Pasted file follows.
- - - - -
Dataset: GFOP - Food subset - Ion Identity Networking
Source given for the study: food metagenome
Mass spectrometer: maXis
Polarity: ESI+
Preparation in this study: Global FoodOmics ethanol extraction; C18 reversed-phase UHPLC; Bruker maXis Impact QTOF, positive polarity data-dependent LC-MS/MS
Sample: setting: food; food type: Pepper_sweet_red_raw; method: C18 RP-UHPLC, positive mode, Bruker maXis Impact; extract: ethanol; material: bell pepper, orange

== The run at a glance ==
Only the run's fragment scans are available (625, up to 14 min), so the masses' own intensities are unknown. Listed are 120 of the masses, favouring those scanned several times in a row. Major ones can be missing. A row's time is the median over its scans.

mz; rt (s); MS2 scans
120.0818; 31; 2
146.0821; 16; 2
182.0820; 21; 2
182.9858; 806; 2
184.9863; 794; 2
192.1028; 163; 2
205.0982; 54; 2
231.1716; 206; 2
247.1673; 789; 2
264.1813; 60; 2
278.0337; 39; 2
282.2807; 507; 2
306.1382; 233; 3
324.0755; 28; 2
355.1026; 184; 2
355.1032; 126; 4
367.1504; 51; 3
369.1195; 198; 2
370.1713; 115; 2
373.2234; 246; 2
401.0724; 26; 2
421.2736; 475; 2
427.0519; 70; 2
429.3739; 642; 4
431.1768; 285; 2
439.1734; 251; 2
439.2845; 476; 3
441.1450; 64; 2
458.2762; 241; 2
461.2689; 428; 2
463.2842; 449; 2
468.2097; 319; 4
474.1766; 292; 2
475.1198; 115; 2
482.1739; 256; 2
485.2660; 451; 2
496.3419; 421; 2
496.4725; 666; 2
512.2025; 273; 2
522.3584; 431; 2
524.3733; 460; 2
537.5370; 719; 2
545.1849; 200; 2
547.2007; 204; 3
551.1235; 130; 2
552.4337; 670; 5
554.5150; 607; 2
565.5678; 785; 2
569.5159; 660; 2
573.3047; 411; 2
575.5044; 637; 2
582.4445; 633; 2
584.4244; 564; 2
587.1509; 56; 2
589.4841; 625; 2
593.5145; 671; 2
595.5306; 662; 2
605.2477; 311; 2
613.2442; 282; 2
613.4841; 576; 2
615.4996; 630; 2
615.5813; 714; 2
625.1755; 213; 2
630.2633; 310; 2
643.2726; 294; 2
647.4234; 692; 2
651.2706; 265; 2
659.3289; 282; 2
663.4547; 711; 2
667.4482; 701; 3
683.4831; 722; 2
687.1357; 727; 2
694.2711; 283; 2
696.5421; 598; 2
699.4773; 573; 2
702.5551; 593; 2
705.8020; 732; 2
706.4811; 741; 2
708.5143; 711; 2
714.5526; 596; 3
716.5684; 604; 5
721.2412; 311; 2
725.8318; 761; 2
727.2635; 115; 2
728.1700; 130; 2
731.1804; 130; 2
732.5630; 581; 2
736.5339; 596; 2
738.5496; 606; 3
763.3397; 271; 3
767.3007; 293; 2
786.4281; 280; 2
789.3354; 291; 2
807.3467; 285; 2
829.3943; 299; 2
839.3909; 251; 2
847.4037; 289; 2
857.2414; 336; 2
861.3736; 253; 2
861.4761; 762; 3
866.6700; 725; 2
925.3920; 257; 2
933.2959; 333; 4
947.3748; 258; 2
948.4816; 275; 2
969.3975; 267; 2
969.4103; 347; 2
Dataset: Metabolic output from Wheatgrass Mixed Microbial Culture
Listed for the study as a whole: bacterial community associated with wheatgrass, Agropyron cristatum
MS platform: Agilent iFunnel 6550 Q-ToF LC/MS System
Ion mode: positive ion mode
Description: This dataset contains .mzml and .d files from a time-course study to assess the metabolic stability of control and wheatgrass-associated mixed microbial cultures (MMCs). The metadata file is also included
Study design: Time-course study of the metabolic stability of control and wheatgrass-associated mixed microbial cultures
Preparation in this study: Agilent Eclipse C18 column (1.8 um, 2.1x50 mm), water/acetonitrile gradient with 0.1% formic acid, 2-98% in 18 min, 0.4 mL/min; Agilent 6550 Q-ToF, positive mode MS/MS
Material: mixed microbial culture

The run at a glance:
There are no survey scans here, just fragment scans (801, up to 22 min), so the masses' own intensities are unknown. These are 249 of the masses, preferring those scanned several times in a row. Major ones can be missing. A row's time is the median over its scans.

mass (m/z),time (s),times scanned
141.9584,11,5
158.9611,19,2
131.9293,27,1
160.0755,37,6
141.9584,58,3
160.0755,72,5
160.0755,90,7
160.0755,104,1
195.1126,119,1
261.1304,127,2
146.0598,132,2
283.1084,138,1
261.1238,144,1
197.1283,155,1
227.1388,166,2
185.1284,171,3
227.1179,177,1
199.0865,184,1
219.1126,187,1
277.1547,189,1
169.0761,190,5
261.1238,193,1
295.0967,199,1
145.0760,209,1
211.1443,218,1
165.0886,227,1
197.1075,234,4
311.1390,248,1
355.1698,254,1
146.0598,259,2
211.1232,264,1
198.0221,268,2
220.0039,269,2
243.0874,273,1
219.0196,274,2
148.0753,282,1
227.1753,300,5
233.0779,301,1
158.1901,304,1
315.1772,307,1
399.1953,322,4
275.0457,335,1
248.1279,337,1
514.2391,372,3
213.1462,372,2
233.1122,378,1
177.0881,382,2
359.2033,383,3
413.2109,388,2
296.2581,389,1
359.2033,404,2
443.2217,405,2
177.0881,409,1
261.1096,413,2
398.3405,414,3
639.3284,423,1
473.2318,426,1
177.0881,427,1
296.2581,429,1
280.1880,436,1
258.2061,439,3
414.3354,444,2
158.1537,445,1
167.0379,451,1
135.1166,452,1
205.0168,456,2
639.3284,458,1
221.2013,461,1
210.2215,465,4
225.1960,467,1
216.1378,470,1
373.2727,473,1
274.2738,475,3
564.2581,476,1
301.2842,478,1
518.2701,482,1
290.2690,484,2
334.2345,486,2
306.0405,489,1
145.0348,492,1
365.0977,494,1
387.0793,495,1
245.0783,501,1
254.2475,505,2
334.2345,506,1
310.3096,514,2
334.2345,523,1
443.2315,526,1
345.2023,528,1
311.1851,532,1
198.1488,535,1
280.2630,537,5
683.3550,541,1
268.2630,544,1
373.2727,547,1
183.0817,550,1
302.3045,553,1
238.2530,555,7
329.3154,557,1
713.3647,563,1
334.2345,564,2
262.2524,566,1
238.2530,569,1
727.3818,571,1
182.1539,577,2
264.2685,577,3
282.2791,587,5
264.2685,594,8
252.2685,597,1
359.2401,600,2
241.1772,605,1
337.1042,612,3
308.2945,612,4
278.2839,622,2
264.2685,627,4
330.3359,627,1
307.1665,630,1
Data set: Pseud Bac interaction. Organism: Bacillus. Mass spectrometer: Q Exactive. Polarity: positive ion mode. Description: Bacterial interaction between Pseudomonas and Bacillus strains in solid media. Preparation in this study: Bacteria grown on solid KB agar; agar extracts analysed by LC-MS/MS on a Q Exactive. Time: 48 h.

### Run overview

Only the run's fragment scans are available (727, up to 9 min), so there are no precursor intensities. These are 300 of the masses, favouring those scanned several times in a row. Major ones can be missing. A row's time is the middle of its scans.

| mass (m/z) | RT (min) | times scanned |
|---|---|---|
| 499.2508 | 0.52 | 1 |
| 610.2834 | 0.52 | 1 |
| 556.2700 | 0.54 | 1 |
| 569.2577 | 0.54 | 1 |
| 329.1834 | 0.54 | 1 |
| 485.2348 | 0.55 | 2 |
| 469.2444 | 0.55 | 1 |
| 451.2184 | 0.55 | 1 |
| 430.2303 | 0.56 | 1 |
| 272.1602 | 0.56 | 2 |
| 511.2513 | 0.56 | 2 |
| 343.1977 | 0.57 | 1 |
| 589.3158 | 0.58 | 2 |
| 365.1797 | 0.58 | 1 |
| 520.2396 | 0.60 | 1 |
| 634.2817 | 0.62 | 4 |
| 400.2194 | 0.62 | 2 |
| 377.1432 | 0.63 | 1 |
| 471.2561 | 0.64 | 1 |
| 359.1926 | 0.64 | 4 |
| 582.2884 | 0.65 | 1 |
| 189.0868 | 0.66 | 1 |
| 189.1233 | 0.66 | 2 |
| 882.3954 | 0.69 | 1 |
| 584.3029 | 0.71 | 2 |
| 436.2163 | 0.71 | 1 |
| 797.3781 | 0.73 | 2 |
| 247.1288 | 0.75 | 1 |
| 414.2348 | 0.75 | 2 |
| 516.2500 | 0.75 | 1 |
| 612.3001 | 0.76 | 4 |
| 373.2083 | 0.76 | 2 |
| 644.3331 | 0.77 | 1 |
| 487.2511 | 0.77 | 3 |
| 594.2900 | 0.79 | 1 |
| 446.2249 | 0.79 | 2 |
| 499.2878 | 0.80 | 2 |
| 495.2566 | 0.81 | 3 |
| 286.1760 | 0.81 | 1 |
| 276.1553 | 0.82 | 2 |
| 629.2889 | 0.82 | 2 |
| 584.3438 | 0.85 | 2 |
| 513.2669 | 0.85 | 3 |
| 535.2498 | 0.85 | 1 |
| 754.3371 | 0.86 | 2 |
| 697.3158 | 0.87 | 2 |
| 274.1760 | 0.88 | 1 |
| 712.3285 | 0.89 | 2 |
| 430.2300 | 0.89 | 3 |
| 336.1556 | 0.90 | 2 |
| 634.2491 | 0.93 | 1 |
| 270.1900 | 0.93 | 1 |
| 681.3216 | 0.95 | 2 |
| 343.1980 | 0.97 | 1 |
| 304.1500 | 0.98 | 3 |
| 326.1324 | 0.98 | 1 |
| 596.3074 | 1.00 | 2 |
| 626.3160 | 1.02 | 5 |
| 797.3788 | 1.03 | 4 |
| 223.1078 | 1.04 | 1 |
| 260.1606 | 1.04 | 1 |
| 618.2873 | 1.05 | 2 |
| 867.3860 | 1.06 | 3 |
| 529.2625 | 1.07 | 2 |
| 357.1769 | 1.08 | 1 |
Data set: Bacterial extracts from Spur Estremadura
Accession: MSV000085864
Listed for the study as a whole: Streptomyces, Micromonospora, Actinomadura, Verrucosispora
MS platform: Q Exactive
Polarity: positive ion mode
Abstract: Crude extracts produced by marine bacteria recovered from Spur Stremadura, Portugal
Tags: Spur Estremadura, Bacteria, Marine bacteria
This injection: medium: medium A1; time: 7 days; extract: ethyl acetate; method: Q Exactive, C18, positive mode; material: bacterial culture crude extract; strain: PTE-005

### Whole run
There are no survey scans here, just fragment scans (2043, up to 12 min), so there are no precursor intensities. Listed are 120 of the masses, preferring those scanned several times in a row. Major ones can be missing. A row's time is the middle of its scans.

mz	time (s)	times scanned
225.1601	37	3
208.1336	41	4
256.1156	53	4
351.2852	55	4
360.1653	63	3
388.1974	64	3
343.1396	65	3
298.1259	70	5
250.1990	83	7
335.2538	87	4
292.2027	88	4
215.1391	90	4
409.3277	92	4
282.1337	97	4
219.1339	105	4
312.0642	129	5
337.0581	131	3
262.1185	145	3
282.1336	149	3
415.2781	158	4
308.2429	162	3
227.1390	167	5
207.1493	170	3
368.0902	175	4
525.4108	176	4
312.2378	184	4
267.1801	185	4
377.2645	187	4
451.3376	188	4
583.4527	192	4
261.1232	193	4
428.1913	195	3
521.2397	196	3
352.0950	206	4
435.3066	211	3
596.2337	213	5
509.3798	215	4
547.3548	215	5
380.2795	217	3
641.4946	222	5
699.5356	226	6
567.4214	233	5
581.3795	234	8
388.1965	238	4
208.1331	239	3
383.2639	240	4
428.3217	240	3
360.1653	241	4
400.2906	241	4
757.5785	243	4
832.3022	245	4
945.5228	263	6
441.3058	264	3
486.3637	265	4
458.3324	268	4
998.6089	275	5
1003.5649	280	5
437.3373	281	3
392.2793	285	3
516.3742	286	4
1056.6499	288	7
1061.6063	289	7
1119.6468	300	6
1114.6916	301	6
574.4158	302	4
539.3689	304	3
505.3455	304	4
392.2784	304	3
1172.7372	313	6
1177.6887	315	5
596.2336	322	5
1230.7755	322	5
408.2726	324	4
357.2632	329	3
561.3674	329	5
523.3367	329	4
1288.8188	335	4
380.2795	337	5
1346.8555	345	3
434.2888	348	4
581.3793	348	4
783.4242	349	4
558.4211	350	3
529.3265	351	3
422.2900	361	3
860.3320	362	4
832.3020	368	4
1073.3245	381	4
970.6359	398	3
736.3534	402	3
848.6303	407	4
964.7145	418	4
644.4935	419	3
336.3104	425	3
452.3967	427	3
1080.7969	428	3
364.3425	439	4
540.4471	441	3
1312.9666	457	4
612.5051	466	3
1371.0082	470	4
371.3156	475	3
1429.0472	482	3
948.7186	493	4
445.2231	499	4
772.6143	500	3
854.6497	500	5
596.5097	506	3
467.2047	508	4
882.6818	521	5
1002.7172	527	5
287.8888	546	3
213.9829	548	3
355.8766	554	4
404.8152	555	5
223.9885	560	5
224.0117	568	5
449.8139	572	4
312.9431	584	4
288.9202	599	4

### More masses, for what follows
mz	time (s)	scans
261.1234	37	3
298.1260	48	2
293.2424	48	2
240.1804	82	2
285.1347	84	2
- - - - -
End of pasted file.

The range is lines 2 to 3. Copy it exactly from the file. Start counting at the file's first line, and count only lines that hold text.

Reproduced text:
Source given for the study: food metagenome
Mass spectrometer: maXis